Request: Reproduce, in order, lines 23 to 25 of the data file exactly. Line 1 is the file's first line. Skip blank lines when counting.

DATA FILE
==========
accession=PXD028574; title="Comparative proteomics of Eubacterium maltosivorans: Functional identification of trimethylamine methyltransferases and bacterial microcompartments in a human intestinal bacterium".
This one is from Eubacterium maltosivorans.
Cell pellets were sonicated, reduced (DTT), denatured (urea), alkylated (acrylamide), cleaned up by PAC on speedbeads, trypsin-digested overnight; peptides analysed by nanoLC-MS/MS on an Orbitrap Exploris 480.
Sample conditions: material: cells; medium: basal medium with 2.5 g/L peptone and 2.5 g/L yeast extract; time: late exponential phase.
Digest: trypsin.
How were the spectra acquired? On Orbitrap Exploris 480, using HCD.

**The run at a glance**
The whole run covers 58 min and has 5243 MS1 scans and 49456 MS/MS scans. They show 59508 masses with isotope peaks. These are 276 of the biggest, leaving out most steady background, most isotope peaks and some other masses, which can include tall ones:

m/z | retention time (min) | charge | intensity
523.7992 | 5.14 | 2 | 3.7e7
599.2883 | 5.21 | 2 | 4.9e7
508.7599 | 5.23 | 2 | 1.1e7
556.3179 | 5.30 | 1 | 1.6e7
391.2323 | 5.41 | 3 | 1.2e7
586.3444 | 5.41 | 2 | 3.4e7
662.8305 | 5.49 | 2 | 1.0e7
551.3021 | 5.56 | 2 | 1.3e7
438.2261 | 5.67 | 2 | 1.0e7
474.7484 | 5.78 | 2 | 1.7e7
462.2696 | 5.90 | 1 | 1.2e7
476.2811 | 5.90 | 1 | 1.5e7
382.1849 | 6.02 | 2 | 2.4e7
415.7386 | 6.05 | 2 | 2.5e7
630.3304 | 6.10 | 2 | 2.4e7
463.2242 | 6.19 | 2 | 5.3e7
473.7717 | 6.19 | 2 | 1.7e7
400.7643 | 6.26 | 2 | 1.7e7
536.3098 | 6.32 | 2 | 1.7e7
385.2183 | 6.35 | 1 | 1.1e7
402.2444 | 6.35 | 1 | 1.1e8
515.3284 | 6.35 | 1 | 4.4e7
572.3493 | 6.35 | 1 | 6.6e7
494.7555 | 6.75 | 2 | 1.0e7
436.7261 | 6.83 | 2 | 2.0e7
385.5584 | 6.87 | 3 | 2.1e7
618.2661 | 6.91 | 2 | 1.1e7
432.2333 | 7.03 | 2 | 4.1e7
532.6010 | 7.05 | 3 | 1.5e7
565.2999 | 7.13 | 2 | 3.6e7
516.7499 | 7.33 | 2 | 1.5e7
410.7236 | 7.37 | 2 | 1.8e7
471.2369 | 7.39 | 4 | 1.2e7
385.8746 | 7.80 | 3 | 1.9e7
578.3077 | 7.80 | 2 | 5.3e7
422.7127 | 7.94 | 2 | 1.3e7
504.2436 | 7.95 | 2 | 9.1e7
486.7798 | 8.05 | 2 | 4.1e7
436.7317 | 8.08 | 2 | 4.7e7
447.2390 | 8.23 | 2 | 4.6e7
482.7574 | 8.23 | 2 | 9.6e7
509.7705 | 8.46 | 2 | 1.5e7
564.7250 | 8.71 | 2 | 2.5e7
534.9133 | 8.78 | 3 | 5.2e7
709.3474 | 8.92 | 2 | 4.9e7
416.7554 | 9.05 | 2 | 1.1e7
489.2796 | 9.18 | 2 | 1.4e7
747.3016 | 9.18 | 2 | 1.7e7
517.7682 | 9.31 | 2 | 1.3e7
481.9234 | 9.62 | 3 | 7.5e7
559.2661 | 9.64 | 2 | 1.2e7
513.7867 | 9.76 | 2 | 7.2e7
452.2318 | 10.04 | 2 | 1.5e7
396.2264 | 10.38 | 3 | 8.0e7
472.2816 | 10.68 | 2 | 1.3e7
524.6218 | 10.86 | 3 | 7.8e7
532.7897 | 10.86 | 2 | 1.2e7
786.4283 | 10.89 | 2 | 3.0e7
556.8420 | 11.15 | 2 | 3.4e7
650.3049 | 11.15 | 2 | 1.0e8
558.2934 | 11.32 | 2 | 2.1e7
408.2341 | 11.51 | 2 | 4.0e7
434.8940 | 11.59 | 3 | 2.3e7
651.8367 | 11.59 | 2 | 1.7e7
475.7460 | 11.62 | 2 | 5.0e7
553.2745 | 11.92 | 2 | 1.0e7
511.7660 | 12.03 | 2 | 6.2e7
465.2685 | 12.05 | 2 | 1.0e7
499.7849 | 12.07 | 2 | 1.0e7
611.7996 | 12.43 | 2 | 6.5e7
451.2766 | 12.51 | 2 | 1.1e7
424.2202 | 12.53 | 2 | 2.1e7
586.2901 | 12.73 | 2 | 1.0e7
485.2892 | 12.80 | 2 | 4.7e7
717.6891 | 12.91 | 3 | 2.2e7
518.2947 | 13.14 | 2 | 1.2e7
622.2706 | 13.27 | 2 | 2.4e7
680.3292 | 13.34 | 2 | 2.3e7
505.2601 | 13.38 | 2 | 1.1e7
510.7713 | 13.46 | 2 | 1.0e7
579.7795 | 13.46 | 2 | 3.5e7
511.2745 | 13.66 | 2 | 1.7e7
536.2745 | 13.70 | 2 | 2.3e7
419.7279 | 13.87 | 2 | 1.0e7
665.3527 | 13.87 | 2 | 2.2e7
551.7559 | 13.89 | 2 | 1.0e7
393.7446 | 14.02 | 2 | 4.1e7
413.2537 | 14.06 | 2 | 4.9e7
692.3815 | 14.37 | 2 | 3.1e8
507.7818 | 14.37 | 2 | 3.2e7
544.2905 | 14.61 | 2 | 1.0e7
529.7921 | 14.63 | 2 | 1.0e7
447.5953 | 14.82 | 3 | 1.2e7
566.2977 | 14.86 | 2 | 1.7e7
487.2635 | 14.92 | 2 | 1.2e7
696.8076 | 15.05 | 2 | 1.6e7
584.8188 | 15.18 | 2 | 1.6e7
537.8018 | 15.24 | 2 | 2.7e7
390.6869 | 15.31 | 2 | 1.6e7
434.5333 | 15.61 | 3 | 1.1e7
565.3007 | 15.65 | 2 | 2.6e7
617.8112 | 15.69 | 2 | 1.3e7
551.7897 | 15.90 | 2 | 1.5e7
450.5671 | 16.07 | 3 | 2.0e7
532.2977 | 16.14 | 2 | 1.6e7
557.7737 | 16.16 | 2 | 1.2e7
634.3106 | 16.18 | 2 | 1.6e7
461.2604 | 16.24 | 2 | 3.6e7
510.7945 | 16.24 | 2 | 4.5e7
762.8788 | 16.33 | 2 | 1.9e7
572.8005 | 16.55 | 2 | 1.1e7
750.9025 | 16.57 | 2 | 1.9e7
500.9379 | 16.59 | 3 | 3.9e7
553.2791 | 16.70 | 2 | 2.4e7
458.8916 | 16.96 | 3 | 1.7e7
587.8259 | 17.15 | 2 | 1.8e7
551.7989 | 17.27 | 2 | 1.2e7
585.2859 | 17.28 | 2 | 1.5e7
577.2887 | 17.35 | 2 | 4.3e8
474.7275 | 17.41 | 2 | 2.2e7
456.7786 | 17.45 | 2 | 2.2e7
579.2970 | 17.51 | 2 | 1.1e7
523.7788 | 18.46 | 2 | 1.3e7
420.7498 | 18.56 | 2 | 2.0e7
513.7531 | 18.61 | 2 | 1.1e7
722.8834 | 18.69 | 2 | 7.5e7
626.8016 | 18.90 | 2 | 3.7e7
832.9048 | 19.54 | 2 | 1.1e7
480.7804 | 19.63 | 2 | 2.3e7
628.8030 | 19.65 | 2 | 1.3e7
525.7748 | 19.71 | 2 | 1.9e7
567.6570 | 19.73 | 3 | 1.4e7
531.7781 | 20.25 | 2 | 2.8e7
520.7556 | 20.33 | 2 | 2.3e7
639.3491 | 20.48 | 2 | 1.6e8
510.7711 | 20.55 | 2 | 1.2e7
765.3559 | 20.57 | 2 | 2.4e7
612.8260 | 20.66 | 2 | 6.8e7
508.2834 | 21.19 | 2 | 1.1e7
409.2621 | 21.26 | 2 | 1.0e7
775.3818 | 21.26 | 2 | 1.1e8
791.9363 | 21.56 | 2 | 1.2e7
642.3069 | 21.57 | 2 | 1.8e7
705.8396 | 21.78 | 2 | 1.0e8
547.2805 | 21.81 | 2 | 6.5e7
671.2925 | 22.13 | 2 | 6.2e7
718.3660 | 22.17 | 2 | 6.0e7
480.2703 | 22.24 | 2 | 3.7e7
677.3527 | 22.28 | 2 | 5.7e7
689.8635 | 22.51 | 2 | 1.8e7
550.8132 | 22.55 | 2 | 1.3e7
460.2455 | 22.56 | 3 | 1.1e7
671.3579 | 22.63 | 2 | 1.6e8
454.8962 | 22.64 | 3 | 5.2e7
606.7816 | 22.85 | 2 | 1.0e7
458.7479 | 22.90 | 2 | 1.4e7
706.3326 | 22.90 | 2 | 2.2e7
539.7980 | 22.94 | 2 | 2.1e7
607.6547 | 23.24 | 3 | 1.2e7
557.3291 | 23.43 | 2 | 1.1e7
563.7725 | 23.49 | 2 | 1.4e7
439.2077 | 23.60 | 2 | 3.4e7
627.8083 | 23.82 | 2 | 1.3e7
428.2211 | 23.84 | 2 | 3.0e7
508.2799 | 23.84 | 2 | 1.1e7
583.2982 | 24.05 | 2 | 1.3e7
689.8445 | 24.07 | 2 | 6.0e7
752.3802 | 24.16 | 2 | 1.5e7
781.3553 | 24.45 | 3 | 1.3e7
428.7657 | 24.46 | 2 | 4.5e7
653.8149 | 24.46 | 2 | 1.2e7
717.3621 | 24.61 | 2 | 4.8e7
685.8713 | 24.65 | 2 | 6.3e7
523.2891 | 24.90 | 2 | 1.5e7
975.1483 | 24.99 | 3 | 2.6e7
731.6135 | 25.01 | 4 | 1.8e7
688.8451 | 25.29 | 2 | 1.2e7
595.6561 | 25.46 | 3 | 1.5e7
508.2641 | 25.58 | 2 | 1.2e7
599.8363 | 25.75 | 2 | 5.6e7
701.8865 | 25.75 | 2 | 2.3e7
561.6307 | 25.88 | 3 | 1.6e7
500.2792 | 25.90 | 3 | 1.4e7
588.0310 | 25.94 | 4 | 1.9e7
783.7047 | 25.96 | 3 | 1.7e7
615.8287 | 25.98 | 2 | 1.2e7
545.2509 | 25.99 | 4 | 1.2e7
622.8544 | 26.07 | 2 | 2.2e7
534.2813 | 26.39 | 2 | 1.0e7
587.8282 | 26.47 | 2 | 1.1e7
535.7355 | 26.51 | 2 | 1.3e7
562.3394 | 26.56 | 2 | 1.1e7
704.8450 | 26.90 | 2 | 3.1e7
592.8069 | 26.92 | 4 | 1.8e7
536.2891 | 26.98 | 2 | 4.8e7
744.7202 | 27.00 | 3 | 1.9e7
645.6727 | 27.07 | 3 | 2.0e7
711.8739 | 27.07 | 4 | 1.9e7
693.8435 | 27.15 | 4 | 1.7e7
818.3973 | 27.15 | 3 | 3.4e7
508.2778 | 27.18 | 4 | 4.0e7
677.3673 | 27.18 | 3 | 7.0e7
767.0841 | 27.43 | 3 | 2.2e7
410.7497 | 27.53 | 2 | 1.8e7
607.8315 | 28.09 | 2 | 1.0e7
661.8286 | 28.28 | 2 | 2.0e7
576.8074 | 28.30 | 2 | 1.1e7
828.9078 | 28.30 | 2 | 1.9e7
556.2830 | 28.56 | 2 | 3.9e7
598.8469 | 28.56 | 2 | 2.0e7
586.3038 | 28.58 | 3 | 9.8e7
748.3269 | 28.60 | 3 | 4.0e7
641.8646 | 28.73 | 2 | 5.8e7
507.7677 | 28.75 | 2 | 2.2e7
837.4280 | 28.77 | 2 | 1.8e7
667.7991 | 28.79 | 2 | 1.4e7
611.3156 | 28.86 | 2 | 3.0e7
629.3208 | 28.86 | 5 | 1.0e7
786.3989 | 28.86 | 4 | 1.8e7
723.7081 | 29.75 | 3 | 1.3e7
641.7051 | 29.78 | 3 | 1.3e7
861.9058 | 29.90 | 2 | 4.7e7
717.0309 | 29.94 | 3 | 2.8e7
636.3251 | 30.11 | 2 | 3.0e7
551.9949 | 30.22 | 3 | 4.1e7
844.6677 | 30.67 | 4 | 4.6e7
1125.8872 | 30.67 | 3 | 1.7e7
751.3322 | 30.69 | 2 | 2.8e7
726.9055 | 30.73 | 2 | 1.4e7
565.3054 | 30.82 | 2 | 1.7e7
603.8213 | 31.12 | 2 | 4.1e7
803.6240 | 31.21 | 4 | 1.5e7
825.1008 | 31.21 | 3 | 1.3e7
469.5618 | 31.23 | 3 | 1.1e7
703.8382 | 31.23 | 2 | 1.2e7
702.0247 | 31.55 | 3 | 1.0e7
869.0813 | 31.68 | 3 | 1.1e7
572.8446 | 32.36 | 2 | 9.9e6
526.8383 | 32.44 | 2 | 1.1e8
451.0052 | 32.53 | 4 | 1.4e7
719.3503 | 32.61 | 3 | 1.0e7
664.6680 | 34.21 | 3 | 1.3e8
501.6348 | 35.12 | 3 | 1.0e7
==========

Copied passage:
415.7386 | 6.05 | 2 | 2.5e7
630.3304 | 6.10 | 2 | 2.4e7
463.2242 | 6.19 | 2 | 5.3e7